Our data clearly demonstrate a distinct correlation between the pattern of injury and environment. The enclosed environment afforded by structures appears to mitigate the primary and secondary effects of the explosion. When a detonation occurs close to, but outside a structure the resulting blast wave diffracts around, reflects off, and, to a much lesser extent, transmits into the interior . Because only a small portion of the blast wave is transferred internally, the risk of blast wave related injuries is substantially reduced. Test data reported by Champion et al.  illustrated the effect of a 17 kg bare charge of C-4 explosive detonated 3 m away from an armoured vehicle. The peak incident overpressure outside the vehicle was 28 times that inside the vehicle and the impulse was 3 times that inside the vehicle. Although these structures can reduce the effects of primary and secondary blast injury, the momentum imparted by the blast to the structure (vehicle) can cause acceleration and displacement of the occupants, and may in part explain the high proportion of tertiary blast injuries noted in this group.
In contrast, secondary fragments from the explosion were more likely to result in fractures of casualties caught in the open. The development of combat body armour, designed to protect the torso, has been shown to significantly reduce the severity of injury and improve survivability from ballistic trauma . As a consequence, there has been an increase in survivors with severe penetrating trauma to the extremities without central involvement and this effect may be reflected in the large number of casualties in the open group surviving with extremity fractures caused by high energy fragments.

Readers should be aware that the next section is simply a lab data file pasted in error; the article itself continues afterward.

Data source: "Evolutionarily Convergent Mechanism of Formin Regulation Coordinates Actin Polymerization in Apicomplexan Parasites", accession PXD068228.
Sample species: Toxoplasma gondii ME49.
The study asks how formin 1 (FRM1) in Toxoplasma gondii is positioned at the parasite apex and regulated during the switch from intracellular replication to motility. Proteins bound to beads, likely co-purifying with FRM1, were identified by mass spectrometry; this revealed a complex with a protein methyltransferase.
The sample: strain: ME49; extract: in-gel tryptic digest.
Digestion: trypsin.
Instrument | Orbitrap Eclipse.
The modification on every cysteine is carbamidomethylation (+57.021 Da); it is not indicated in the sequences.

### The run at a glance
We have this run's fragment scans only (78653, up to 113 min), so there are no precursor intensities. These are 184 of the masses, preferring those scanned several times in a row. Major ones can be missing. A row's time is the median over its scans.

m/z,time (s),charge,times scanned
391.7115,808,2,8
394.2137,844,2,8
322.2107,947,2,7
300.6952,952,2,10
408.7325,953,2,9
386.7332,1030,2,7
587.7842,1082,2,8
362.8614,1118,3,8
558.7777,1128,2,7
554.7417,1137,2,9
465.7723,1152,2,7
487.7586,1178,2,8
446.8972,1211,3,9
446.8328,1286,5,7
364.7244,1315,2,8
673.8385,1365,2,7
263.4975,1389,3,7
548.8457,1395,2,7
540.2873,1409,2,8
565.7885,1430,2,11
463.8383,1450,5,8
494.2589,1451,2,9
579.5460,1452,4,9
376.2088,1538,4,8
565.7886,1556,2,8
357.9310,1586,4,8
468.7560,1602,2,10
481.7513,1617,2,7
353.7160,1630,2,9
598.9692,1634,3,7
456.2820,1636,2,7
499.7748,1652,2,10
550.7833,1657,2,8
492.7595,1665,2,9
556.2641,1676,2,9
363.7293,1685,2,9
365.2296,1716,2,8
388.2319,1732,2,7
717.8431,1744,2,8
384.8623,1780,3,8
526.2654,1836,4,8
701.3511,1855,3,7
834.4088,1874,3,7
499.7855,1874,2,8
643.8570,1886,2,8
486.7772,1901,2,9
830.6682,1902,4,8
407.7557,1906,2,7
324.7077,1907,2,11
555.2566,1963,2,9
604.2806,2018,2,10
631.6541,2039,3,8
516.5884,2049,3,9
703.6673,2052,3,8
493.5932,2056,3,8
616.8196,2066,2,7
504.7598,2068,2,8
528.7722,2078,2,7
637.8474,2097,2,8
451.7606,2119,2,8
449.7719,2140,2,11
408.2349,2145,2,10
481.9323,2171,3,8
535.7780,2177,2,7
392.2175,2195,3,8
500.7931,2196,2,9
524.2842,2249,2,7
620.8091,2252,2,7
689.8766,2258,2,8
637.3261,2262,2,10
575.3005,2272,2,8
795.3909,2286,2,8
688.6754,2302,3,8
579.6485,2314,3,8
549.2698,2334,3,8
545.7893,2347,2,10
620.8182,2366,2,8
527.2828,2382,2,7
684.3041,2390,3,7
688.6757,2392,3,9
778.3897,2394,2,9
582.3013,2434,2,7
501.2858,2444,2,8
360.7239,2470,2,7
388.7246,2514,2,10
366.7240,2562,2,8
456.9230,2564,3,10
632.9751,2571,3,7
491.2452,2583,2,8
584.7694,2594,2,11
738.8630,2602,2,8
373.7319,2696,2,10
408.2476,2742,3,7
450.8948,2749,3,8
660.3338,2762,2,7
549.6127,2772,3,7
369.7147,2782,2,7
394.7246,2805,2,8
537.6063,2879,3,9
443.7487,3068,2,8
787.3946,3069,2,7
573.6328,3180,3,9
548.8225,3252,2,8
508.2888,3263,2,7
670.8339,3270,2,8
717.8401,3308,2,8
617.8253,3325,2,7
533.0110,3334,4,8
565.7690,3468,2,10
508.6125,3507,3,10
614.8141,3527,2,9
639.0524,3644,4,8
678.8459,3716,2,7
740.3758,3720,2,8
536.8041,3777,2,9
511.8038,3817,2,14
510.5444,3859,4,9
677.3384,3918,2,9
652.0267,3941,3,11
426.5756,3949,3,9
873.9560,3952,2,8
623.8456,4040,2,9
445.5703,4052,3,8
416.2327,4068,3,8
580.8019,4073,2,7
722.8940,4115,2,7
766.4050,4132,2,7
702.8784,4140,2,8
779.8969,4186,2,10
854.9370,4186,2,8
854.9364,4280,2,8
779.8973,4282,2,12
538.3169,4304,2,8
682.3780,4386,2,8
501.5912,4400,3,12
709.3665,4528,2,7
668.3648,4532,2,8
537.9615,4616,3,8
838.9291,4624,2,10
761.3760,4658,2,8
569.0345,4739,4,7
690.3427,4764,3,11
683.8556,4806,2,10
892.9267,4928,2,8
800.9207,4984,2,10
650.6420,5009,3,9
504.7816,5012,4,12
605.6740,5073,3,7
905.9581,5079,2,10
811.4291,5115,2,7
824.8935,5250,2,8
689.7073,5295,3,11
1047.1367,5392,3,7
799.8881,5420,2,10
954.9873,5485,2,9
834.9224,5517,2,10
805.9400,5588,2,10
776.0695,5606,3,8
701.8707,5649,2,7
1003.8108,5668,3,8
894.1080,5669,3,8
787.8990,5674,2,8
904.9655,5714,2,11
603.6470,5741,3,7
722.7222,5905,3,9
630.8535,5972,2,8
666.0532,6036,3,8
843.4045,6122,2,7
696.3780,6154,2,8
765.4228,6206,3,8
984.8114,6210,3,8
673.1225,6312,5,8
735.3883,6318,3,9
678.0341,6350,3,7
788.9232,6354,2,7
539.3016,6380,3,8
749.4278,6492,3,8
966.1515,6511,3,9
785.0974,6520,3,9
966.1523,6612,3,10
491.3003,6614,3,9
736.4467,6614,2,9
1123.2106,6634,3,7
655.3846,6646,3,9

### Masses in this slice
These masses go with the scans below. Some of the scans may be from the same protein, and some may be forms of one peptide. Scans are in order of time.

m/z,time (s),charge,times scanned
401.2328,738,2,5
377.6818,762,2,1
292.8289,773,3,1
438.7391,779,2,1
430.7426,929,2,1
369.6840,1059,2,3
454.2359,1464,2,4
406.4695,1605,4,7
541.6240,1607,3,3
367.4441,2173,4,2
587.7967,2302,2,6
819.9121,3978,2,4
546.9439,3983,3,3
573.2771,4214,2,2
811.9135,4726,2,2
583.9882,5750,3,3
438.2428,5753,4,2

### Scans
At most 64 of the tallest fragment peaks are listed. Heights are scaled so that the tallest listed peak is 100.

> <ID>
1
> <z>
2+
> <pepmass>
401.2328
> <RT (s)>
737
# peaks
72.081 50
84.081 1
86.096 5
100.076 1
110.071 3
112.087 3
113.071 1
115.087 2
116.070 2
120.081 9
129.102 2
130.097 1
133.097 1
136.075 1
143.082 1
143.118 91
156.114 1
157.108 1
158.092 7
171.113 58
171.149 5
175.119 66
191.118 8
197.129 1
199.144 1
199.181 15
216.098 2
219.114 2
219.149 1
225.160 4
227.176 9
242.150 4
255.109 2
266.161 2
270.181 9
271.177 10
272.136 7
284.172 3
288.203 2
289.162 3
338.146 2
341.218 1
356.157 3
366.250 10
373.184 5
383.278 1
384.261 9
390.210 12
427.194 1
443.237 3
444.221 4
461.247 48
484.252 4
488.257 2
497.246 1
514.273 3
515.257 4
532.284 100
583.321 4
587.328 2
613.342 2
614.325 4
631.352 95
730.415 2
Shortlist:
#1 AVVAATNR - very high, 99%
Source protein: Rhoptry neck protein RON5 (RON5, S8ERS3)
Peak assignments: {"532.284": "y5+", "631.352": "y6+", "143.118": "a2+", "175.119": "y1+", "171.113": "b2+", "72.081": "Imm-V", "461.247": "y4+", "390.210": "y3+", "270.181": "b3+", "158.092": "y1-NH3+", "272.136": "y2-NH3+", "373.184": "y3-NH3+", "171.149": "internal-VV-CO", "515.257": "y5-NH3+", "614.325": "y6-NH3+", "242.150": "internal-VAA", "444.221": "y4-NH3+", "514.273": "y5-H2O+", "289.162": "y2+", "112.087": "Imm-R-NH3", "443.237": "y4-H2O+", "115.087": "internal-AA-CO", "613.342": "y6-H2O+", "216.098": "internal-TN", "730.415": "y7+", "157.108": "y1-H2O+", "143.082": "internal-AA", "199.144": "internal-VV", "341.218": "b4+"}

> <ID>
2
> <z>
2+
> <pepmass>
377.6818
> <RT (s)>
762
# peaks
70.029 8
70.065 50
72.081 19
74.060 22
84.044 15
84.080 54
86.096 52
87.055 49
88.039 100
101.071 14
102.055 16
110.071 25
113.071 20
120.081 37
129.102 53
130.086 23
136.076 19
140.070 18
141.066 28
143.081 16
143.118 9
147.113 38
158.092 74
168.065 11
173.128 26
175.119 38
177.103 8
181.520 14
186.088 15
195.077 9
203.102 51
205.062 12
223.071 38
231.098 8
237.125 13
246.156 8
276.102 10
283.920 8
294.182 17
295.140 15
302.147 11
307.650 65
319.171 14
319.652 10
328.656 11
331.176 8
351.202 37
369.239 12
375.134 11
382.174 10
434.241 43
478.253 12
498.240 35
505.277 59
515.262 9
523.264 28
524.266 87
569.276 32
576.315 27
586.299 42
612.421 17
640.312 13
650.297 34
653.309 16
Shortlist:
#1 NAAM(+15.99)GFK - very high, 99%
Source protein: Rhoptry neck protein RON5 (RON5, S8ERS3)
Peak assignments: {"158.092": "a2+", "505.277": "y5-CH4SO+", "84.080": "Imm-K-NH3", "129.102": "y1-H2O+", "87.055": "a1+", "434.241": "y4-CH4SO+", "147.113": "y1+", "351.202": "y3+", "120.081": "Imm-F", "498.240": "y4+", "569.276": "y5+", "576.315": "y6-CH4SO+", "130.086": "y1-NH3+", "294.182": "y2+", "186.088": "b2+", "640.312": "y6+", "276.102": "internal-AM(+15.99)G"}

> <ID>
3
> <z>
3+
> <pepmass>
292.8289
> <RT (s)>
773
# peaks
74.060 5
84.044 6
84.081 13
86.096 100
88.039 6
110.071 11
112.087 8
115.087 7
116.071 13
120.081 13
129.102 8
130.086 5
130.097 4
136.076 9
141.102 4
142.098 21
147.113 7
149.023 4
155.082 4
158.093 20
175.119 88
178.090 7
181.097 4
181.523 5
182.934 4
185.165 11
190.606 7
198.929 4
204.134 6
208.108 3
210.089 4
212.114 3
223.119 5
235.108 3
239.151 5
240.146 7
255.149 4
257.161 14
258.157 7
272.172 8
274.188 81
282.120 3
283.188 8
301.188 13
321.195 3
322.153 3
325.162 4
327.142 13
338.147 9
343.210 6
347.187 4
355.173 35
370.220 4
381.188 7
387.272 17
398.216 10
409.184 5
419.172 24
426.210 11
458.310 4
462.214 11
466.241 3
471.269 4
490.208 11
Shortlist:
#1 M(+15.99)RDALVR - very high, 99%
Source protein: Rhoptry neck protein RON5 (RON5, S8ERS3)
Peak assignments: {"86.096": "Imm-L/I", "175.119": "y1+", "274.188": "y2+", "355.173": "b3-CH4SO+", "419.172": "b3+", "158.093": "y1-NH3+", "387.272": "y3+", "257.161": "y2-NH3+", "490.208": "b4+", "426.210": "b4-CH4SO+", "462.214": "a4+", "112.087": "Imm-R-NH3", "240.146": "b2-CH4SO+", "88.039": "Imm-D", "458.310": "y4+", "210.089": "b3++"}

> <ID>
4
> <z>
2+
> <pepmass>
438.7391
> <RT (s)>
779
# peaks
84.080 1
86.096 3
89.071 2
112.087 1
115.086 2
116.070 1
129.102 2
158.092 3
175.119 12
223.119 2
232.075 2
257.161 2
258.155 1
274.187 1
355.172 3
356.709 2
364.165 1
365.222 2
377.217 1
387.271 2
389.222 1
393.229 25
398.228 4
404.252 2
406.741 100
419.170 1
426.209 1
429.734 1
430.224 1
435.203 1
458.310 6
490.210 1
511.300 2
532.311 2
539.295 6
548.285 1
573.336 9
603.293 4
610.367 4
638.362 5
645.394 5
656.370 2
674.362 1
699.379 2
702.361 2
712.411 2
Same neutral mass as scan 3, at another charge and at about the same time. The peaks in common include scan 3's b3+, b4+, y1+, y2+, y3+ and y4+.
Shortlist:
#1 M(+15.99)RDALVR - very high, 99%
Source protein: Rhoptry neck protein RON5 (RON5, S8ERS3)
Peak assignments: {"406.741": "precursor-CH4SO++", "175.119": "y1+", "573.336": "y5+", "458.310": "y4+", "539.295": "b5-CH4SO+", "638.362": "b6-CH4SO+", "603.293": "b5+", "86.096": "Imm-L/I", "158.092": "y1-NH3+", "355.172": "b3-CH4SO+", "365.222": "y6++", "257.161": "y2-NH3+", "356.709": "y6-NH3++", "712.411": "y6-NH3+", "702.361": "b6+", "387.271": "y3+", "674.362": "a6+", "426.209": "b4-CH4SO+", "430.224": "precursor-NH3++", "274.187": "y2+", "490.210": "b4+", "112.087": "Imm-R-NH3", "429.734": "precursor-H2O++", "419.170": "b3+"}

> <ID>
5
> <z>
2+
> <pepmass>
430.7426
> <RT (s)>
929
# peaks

In this study, data were collected on survivors of explosion. It is conceivable that the injury patterns in fatalities maybe considerably different to those seen in survivors with a higher proportion of primary blast injuries. Data on fatalities during the study period were not available in this study. Mellor  reviewed the post-mortem data of 216 servicemen killed by explosion during the Northern Ireland civil conflict. Due to the availability of accurate incident data, he was able to correlate blast loading to death from explosions. Fifty-one per cent of the fatalities were subjected to peak overpressures greater than 550 kPa and of the 43 fatalities who sustained a traumatic limb amputation, 32 were subjected to this level of blast loading. Indeed, the presence of a primary blast limb injury in an enclosed environment may be indicative of a breach in the structure and therefore act as a surrogate marker of the intensity of blast loading to which the occupant was subjected. We believe that future evaluation of post-mortem data of blast fatalities, using the methods demonstrated in this study, would help provide further forensic evidence in the evaluation of actual explosive incidents, and the effectiveness of protective measures.